The story outside of the arena goes on long enough that anyone genuinely unspoiled might think Catching Fire will never return to the actual games, and it’s a shame—albeit an understandable one—that the trailers and commercials have been so free with images of Katniss once again fighting for her life. In a twist—one that, I confess, did surprise me in the book—it is announced that the tributes for the 75th Annual Hunger Games—the third anniversary “Quarter Quell”—will be chosen from the existing pool of previous victors. Soon, Peeta and Katniss are being sent back to the hi-tech thunder-dome, where 24 contestants enter and only one is supposed to leave. It’s a believably evil tactic on the part of the government—seeking to squash the spirit of rebellion these particular victors have inspired—and a clever way for Collins to get her hero back in the main event.
I’m not going to spoil any more surprises, but those who fear that this film is simply more of the same should be reassured: Catching Fire does suffer, a little, from repetition, as Katniss and Peeta go through many of the same dance steps in preparation for a return to the arena: there are the arguments with their mentor Haymitch (Woody Harrelson, once again enjoying himself enjoyably), consultations with the sage designer Cinna (Lennie Kravitz), and interviews with TV personality Caesar Flickerman (Stanley Tucci, delighting in the taste of the scenery). But the repetition is necessary, for the pleasures of these scenes are to be found in their subtle deviations from the first movie: all the people of Panem—from the sullen crowds to the other tributes to Katniss’s own handlers—are starting to bristle against the heavy hand of the government, and so a new tone creeps into these now familiar notes. Particularly good is Elizabeth Banks, whose Effie Trinket slowly evolves from the vapid cheerleader she was in The Hunger Games to Katniss and Peeta’s conflicted, and then conspiratorial, ally. And even Tucci’s maniacally upbeat showman begins to let some subtle shadows and doubt creep into his performance. (A welcome new addition is Philip Seymour Hoffman as Head Gamemaker Plutarch Heavensbee, who counters the overall absurdity—and his own character’s ridiculous name—with a calm, carefully underplayed performance.)
From a pure action-movie standpoint, the titular games are an improvement on those in the previous movie: the arena here is a much more colorful and fiendishly-designed environment—full of clever and entertainingly various threats—and the players are a much more interesting lot. (Notable are Jena Malone’s angry, confrontational Johanna; Jeffrey Wright’s brilliantly quiet Beetee; and Sam Claffin’s Finnick Odair, a handsome rogue who has—sad to say—much more chemistry with Lawrence’s Katniss than she has with either of her purported suitors.) The ways these games play out differently from the previous ones keep the second half of the film fresh and intriguing, and Francis Lawrence films the action scenes with a much cleaner, more choreographed style, generating some genuine scares, thrills, and surprises.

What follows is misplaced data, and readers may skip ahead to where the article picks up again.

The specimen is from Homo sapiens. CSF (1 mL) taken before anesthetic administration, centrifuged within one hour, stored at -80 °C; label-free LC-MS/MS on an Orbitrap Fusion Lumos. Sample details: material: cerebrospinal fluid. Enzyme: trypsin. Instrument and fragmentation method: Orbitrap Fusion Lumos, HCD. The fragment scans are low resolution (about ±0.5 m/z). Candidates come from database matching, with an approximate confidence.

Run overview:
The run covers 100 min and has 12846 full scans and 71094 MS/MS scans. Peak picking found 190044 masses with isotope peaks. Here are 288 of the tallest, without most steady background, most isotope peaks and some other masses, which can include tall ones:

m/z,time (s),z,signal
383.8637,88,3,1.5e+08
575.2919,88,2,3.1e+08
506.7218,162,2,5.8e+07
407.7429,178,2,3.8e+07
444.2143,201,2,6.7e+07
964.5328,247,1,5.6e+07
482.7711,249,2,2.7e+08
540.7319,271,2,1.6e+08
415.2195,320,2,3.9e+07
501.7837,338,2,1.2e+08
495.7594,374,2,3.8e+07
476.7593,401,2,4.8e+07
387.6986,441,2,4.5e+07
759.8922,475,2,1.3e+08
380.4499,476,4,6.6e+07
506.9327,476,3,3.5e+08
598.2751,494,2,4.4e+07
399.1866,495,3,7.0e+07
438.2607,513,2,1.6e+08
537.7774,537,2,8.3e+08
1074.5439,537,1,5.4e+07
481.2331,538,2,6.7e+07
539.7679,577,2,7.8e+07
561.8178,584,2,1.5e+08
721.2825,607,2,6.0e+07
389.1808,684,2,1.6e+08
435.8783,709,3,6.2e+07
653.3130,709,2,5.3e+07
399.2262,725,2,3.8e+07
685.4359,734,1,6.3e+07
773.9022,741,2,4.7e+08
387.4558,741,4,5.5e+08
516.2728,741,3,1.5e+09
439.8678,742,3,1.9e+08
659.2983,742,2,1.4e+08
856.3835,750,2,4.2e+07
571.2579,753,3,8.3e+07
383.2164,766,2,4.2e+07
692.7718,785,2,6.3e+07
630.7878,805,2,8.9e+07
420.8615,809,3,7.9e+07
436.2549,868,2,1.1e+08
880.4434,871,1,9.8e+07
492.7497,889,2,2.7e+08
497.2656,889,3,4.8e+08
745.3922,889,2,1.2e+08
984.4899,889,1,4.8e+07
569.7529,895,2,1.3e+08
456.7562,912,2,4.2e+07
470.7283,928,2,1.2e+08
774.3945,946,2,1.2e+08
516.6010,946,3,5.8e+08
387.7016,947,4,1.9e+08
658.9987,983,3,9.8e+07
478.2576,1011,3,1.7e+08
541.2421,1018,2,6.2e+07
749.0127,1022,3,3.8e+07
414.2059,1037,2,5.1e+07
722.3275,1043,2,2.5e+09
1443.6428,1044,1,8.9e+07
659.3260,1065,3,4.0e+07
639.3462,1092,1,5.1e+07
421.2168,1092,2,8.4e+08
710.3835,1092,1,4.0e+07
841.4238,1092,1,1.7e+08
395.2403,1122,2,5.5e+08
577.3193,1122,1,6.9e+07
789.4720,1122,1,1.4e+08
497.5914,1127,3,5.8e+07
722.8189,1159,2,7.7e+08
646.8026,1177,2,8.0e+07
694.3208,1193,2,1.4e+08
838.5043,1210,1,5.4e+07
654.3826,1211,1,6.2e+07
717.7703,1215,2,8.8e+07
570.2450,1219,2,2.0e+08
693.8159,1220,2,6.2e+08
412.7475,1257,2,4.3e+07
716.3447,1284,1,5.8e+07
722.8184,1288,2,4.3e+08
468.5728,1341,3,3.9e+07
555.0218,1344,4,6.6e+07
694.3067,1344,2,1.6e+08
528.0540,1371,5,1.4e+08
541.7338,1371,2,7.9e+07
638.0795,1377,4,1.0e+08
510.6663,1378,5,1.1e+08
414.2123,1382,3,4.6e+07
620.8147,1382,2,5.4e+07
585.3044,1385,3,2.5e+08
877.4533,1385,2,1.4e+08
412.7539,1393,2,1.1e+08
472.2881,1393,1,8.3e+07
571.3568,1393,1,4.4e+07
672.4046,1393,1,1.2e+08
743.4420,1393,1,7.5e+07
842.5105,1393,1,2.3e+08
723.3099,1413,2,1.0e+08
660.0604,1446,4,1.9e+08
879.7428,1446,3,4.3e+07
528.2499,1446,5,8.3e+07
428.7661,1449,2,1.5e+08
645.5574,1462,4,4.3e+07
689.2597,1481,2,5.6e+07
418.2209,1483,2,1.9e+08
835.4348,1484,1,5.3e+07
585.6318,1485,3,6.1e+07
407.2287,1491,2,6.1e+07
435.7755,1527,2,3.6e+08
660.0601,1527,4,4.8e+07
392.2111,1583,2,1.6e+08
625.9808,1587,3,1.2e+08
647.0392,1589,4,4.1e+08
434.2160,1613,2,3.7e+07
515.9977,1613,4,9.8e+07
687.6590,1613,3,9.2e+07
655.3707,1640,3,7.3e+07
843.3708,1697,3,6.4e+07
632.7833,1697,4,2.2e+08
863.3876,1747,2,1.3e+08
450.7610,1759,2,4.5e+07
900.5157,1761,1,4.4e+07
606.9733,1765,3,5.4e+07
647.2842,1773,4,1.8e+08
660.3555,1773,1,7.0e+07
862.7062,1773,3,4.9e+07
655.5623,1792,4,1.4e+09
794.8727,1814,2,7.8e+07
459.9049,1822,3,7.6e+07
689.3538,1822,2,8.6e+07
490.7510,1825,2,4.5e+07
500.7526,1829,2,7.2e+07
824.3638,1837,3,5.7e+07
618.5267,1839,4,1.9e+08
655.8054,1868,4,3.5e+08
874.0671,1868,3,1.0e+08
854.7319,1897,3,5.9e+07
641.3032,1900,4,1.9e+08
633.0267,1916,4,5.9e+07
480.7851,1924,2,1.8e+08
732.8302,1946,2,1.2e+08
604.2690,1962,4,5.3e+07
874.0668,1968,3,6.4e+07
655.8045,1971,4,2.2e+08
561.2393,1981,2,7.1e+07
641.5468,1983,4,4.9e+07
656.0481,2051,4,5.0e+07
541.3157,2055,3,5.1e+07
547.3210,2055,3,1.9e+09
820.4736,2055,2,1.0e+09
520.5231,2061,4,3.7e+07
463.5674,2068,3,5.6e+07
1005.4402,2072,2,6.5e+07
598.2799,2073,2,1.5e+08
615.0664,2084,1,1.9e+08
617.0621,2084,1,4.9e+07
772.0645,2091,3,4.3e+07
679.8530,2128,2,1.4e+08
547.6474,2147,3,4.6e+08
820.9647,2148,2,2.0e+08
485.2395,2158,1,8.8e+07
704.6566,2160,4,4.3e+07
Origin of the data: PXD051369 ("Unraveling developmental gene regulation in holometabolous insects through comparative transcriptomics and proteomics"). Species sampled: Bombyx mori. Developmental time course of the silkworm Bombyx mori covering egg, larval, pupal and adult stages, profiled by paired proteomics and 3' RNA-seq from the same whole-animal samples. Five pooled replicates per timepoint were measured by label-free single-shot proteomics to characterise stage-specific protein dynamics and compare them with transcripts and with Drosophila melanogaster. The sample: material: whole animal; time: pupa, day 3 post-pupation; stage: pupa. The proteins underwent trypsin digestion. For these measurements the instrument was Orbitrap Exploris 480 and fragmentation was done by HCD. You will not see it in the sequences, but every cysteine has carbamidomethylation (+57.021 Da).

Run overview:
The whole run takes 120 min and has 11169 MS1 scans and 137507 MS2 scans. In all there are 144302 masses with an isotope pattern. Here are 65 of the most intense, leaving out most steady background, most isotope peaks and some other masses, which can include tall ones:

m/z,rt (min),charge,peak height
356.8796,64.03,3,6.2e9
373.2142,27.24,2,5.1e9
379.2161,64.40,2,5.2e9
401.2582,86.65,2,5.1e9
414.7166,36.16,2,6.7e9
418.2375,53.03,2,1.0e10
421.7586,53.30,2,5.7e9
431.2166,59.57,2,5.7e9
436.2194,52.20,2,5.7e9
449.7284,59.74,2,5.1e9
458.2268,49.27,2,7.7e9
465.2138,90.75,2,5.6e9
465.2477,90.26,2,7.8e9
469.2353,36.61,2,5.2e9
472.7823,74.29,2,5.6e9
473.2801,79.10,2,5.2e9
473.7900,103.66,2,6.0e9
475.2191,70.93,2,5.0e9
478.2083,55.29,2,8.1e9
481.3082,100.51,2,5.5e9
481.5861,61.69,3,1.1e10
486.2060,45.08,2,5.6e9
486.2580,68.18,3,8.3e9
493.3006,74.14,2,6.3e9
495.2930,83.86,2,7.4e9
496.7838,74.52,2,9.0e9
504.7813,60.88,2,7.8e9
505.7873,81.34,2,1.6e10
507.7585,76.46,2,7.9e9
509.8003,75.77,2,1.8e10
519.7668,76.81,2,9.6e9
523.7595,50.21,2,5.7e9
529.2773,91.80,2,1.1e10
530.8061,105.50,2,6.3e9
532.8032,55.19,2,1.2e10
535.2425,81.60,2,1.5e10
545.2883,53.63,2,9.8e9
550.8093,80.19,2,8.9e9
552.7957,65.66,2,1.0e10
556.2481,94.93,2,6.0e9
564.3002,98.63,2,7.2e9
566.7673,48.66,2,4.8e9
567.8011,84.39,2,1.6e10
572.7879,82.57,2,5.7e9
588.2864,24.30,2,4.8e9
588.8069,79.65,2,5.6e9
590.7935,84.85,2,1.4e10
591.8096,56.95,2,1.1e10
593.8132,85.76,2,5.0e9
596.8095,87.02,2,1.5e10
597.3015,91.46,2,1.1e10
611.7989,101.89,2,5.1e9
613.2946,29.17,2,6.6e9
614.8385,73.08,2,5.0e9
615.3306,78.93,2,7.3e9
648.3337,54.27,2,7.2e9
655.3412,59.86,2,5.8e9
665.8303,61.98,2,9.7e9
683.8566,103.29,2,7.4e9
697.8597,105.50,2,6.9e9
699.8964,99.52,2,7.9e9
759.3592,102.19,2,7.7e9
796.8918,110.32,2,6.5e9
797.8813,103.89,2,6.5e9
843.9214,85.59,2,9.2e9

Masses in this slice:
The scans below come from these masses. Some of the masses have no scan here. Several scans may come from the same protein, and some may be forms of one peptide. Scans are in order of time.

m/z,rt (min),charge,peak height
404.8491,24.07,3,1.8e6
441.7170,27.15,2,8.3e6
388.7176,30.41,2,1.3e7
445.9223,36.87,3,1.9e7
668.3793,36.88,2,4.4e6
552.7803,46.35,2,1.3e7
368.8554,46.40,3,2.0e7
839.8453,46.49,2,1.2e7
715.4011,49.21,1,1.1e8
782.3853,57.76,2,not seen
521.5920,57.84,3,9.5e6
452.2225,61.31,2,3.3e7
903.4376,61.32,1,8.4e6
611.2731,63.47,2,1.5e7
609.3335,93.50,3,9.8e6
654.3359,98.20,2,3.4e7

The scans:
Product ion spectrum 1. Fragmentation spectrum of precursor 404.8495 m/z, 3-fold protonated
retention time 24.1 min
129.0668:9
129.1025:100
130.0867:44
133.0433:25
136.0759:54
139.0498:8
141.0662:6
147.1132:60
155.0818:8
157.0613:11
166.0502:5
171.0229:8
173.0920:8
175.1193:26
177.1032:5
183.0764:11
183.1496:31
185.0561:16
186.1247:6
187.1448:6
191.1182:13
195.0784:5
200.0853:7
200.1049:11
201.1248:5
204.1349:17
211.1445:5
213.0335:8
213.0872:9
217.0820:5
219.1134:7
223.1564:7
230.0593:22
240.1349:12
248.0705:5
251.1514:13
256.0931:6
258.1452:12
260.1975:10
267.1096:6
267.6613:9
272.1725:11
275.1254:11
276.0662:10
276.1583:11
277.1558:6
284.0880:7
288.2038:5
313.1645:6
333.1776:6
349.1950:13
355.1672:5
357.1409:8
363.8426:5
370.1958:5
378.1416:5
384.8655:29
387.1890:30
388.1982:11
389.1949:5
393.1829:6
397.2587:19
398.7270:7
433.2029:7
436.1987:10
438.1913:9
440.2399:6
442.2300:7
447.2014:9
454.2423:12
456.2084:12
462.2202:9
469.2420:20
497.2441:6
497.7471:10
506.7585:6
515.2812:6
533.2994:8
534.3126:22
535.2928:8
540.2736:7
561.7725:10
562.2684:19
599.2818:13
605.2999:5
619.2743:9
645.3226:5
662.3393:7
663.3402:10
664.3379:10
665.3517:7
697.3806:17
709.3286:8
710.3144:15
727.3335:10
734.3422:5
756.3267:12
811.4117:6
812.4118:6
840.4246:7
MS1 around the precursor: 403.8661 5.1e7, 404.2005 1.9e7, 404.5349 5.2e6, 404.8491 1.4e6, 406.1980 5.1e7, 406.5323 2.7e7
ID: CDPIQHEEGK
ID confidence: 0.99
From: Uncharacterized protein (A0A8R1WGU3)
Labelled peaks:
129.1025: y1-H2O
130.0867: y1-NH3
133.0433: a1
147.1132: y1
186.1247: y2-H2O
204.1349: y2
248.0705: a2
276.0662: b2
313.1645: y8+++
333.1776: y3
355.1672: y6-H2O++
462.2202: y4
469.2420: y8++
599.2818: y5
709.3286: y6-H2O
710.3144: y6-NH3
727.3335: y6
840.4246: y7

At the same time, however, I still regret some of the changes, which seem to play more willingly into the voyeurism and thirst for violence that are at the heart of the Hunger Games but should be anathema to The Hunger Games. Gary Ross approached the violence more reluctantly, and more uncertainly, never celebrating the notion of making children fight to the death. Catching Fire’s director Francis Lawrence, on the other hand, caters more to the common but—in this context, particularly—highly questionable desire to see awesome fight scenes. It has an effect on characterization, as well: though Jennifer Lawrence’s performance never wavers, the way she is filmed here makes her less of a genuine human being and more of a superhero: Francis Lawrence likes his “hero shots,” carefully and dramatically posing Katniss and her bow, and he likes shooting her whirling around at superhuman speed, dispatching foes with uncanny accuracy. A bit of the realism is lost, a bit of her touching humanity is sacrificed, and a bit of the franchise’s moral high-ground is surrendered.
And—without giving anything away—there are troubling aspects of Collins’ story that begin to creep into Catching Fire. Here, there are a lot of things going on behind the scenes of these games that Katniss herself doesn’t understand, which help generate suspense and intrigue but arguably begin to undermine her status as a strong, self-directed feminist character. This dilemma will only become more pronounced in the forthcoming adaptations of the problematic third novel, Mockingjay (which—wisely or not—is being split into two films). It will be interesting to see if Francis Lawrence can temper some of the more dispiriting elements of the third act, satisfy the audiences who primarily enjoy this franchise as an action-adventure story, and stay true to what is ultimately the profoundly anti-violence message of Suzanne Collins’ story.
Still, that’s next year’s challenge: for now, my quibbles aside, Catching Fire is a rousing success, thanks to Francis Lawrence’s deft hand with this unwieldy material, and—most of all—Jennifer Lawrence’s intelligent, complicated performance, which culminates in a wordless but stunning final shot that captures the latest quantum leap in Katniss’s continued evolution. This is—make no mistake—the second act of a three-act story, and so builds to an exciting but uncertain stopping point, not to a pat resolution of the plot. “You fought very hard in the games,” President Snow tells Katniss, early in the film. “But those were games. Would you like to be in a real war?” It is a remarkable achievement that, at the end of Catching Fire’s two-and-a-half hours, we are not tired of games, but anxious and excited for the war still to come.